Bank boards are full of former regulators
- Are our economic regulators at risk of capture from the financial services industry because of the potential lure of working in a highly paid and powerful job at a big bank in their post-public service career?
- In a case of "game keeper turned poacher", the boards of financial institutions are littered with former heads of Treasury, the Reserve Bank of Australia and other government agencies.
- Nevertheless, it is undeniable some of the aforementioned individuals and other less senior regulators did not pick up on the misconduct of the financial institutions during their time in public office, when they had the ability to influence policies and laws affecting the businesses they were later employed by.
- A more benign interpretation may be that incumbent regulators, when weighing policy changes or regulatory crackdowns, may be reassured by the mere presence of other former senior government officials on the board of the institution under the microscope.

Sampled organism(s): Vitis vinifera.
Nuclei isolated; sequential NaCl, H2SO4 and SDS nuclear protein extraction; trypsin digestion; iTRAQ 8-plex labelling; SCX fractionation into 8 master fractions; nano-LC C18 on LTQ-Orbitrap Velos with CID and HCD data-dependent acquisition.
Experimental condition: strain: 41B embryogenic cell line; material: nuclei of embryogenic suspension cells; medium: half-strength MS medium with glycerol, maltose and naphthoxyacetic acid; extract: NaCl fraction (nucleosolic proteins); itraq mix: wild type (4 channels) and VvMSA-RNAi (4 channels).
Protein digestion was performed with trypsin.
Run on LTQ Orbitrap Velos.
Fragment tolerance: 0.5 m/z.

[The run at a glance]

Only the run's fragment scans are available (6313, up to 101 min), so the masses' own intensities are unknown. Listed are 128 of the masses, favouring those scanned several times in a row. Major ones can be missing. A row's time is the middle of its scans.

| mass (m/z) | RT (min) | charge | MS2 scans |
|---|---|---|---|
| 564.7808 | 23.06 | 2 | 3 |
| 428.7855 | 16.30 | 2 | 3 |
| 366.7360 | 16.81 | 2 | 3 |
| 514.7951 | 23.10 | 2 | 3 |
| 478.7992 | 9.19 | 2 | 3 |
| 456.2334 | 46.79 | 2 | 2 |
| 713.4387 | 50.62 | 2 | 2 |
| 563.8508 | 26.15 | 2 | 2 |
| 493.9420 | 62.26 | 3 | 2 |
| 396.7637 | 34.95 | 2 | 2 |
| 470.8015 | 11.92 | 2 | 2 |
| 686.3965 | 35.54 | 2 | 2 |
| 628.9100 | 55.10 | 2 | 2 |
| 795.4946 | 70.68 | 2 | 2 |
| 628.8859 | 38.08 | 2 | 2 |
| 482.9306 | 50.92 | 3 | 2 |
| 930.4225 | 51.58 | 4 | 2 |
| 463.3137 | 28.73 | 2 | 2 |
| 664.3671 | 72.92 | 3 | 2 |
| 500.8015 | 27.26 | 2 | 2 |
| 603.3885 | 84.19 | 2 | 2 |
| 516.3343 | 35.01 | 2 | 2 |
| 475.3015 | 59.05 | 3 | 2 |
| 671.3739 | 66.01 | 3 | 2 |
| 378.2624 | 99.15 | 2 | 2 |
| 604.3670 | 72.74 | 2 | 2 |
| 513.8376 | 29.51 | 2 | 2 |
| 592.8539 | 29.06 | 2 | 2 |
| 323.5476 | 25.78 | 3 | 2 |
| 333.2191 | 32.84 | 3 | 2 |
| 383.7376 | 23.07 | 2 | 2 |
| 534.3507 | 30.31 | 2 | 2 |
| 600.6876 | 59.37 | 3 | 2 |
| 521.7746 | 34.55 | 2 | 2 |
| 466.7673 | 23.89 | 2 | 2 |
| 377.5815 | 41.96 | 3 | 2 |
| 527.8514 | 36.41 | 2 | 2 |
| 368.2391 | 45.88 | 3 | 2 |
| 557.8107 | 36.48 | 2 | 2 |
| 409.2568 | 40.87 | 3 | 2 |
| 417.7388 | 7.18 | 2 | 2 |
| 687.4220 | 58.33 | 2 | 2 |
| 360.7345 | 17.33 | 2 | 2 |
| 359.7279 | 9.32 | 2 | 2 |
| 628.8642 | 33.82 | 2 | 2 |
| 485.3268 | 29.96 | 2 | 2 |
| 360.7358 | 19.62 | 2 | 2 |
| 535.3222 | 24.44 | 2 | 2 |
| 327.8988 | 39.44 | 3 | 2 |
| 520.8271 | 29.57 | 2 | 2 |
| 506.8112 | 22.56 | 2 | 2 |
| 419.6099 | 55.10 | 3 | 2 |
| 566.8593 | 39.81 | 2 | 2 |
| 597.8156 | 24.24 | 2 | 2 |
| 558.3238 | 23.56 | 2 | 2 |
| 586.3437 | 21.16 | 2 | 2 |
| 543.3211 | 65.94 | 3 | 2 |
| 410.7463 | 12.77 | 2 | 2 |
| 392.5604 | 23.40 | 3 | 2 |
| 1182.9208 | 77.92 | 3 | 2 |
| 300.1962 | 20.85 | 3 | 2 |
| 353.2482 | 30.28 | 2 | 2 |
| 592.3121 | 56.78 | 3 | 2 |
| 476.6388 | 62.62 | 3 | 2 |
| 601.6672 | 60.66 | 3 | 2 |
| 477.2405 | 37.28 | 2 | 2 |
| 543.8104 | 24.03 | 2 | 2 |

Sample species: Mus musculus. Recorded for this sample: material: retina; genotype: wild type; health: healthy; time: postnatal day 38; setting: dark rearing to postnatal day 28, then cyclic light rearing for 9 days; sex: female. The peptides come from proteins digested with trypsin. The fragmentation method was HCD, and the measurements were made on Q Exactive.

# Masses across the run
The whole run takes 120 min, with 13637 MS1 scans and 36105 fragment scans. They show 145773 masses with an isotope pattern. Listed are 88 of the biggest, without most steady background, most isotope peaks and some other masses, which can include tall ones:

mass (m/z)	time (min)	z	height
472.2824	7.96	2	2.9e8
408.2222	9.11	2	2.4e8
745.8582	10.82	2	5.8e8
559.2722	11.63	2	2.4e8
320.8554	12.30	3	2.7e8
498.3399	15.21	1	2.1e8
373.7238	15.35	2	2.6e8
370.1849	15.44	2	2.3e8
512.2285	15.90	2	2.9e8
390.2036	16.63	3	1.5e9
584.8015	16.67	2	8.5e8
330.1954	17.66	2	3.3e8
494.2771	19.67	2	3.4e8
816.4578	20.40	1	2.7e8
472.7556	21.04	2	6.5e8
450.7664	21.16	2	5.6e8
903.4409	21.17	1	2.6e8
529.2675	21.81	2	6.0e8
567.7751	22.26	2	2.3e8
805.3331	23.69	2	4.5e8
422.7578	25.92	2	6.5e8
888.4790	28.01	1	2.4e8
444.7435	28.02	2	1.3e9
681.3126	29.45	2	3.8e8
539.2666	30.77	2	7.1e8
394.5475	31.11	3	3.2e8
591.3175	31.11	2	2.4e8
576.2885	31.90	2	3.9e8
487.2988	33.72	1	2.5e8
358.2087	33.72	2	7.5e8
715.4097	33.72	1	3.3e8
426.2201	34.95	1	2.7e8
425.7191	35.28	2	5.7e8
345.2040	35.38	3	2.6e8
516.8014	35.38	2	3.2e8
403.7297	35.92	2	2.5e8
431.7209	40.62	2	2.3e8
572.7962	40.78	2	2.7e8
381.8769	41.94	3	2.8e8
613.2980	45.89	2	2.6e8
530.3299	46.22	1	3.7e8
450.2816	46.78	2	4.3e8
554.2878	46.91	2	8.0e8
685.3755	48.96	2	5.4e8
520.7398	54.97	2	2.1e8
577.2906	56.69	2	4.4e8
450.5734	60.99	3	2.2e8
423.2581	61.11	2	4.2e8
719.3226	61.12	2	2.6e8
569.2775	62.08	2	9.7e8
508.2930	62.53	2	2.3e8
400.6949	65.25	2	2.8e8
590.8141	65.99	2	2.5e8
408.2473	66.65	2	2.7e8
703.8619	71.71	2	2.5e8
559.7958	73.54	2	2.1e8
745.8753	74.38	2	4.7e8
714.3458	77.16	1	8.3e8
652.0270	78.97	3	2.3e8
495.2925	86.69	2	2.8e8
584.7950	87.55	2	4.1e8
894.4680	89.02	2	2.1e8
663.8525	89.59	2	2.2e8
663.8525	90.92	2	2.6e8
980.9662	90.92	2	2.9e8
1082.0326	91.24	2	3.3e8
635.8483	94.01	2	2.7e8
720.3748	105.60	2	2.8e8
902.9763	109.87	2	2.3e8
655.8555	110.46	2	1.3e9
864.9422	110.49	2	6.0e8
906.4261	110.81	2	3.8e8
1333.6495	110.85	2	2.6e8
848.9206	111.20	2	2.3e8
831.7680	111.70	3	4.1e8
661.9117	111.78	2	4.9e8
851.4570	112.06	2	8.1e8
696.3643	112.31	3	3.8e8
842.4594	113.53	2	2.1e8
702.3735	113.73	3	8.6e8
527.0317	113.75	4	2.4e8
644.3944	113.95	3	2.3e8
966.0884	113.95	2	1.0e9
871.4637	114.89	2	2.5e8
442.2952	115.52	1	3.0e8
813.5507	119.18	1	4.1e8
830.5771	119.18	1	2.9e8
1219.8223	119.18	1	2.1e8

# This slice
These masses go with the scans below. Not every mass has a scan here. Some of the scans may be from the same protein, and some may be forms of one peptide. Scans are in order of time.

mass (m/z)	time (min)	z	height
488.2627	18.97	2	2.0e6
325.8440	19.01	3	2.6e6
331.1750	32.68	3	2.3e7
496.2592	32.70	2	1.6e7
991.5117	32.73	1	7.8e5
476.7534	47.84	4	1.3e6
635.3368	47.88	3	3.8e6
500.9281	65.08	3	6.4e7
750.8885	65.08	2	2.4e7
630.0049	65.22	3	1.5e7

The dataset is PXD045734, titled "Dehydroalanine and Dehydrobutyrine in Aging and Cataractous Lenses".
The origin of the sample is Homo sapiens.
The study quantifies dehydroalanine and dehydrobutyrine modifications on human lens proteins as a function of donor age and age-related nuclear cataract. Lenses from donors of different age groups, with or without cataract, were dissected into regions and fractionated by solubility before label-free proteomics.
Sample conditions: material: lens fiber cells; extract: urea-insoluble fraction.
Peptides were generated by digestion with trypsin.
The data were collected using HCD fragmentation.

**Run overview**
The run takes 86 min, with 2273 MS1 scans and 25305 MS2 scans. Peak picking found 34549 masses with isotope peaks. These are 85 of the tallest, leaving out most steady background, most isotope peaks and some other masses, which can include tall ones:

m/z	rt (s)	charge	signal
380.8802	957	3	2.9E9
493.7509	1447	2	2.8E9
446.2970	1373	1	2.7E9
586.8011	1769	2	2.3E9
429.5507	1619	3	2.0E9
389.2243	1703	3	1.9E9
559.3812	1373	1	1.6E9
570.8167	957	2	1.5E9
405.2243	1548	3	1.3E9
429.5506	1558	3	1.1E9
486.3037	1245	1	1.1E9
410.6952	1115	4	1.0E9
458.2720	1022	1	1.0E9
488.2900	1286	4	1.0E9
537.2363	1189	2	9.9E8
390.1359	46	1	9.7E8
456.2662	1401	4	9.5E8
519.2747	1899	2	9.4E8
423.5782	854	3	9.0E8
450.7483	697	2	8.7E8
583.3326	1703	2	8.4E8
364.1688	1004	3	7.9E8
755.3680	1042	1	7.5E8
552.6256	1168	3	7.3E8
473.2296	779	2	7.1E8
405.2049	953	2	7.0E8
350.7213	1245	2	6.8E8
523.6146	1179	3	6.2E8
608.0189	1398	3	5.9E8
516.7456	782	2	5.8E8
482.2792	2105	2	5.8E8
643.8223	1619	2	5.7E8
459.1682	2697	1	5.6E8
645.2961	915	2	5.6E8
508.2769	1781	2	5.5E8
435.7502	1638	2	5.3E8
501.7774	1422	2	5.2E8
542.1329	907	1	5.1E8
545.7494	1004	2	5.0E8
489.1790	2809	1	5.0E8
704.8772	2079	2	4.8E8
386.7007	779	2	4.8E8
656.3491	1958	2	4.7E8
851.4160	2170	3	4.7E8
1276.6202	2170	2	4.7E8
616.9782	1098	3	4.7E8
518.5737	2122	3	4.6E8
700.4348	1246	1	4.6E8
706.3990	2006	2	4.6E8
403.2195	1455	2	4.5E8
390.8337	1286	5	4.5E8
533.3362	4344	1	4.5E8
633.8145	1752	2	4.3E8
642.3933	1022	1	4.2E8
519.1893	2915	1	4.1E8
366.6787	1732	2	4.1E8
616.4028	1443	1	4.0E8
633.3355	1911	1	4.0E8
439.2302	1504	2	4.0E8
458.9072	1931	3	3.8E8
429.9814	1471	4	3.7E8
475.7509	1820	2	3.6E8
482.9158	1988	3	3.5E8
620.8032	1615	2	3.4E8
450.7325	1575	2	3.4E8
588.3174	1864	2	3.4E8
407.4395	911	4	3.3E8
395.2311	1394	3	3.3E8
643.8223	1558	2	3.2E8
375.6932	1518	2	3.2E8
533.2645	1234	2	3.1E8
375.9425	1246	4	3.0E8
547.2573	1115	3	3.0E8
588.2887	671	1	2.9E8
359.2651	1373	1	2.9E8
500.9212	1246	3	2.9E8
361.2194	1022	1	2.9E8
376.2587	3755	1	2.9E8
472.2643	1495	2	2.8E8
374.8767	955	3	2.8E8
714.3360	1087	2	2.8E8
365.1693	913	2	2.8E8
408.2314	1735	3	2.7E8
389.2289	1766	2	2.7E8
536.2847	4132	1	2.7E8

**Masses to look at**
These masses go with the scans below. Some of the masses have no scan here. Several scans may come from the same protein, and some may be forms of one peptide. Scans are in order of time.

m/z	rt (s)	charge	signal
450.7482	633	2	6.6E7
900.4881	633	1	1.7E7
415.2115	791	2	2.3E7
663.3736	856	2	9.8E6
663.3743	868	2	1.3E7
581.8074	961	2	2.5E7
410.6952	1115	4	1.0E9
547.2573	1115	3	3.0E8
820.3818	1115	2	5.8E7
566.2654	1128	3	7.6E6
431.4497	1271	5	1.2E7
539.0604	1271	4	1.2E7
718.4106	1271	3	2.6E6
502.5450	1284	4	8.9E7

Chinese top Macau representative dies after falling from his building
- Zheng Xiaosong, the head of China's liaison office to Macau, had been suffering from depression, the Hong Kong and Macau Office of the Chinese government's State Council said in a statement, adding representatives of the Beijing government visited Macau to offer condolences.
- Like neighboring Hong Kong, Macau operates under China's "one country, two systems" policy and is ruled by a chief executive, who is chosen via an election but must get approval from Beijing to formally take office.
- Macau Chief Executive Fernando Chui said in a statement that he was "shocked" about Zheng's death and expressed condolences.
- Hong Kong's Chief Executive Carrie Lam also issued a statement expressing "deep sorrow" for Zheng's death.
- A statement published on Friday on the Macau liaison's office website showed that Zheng met with the head of a think tank the day before his death.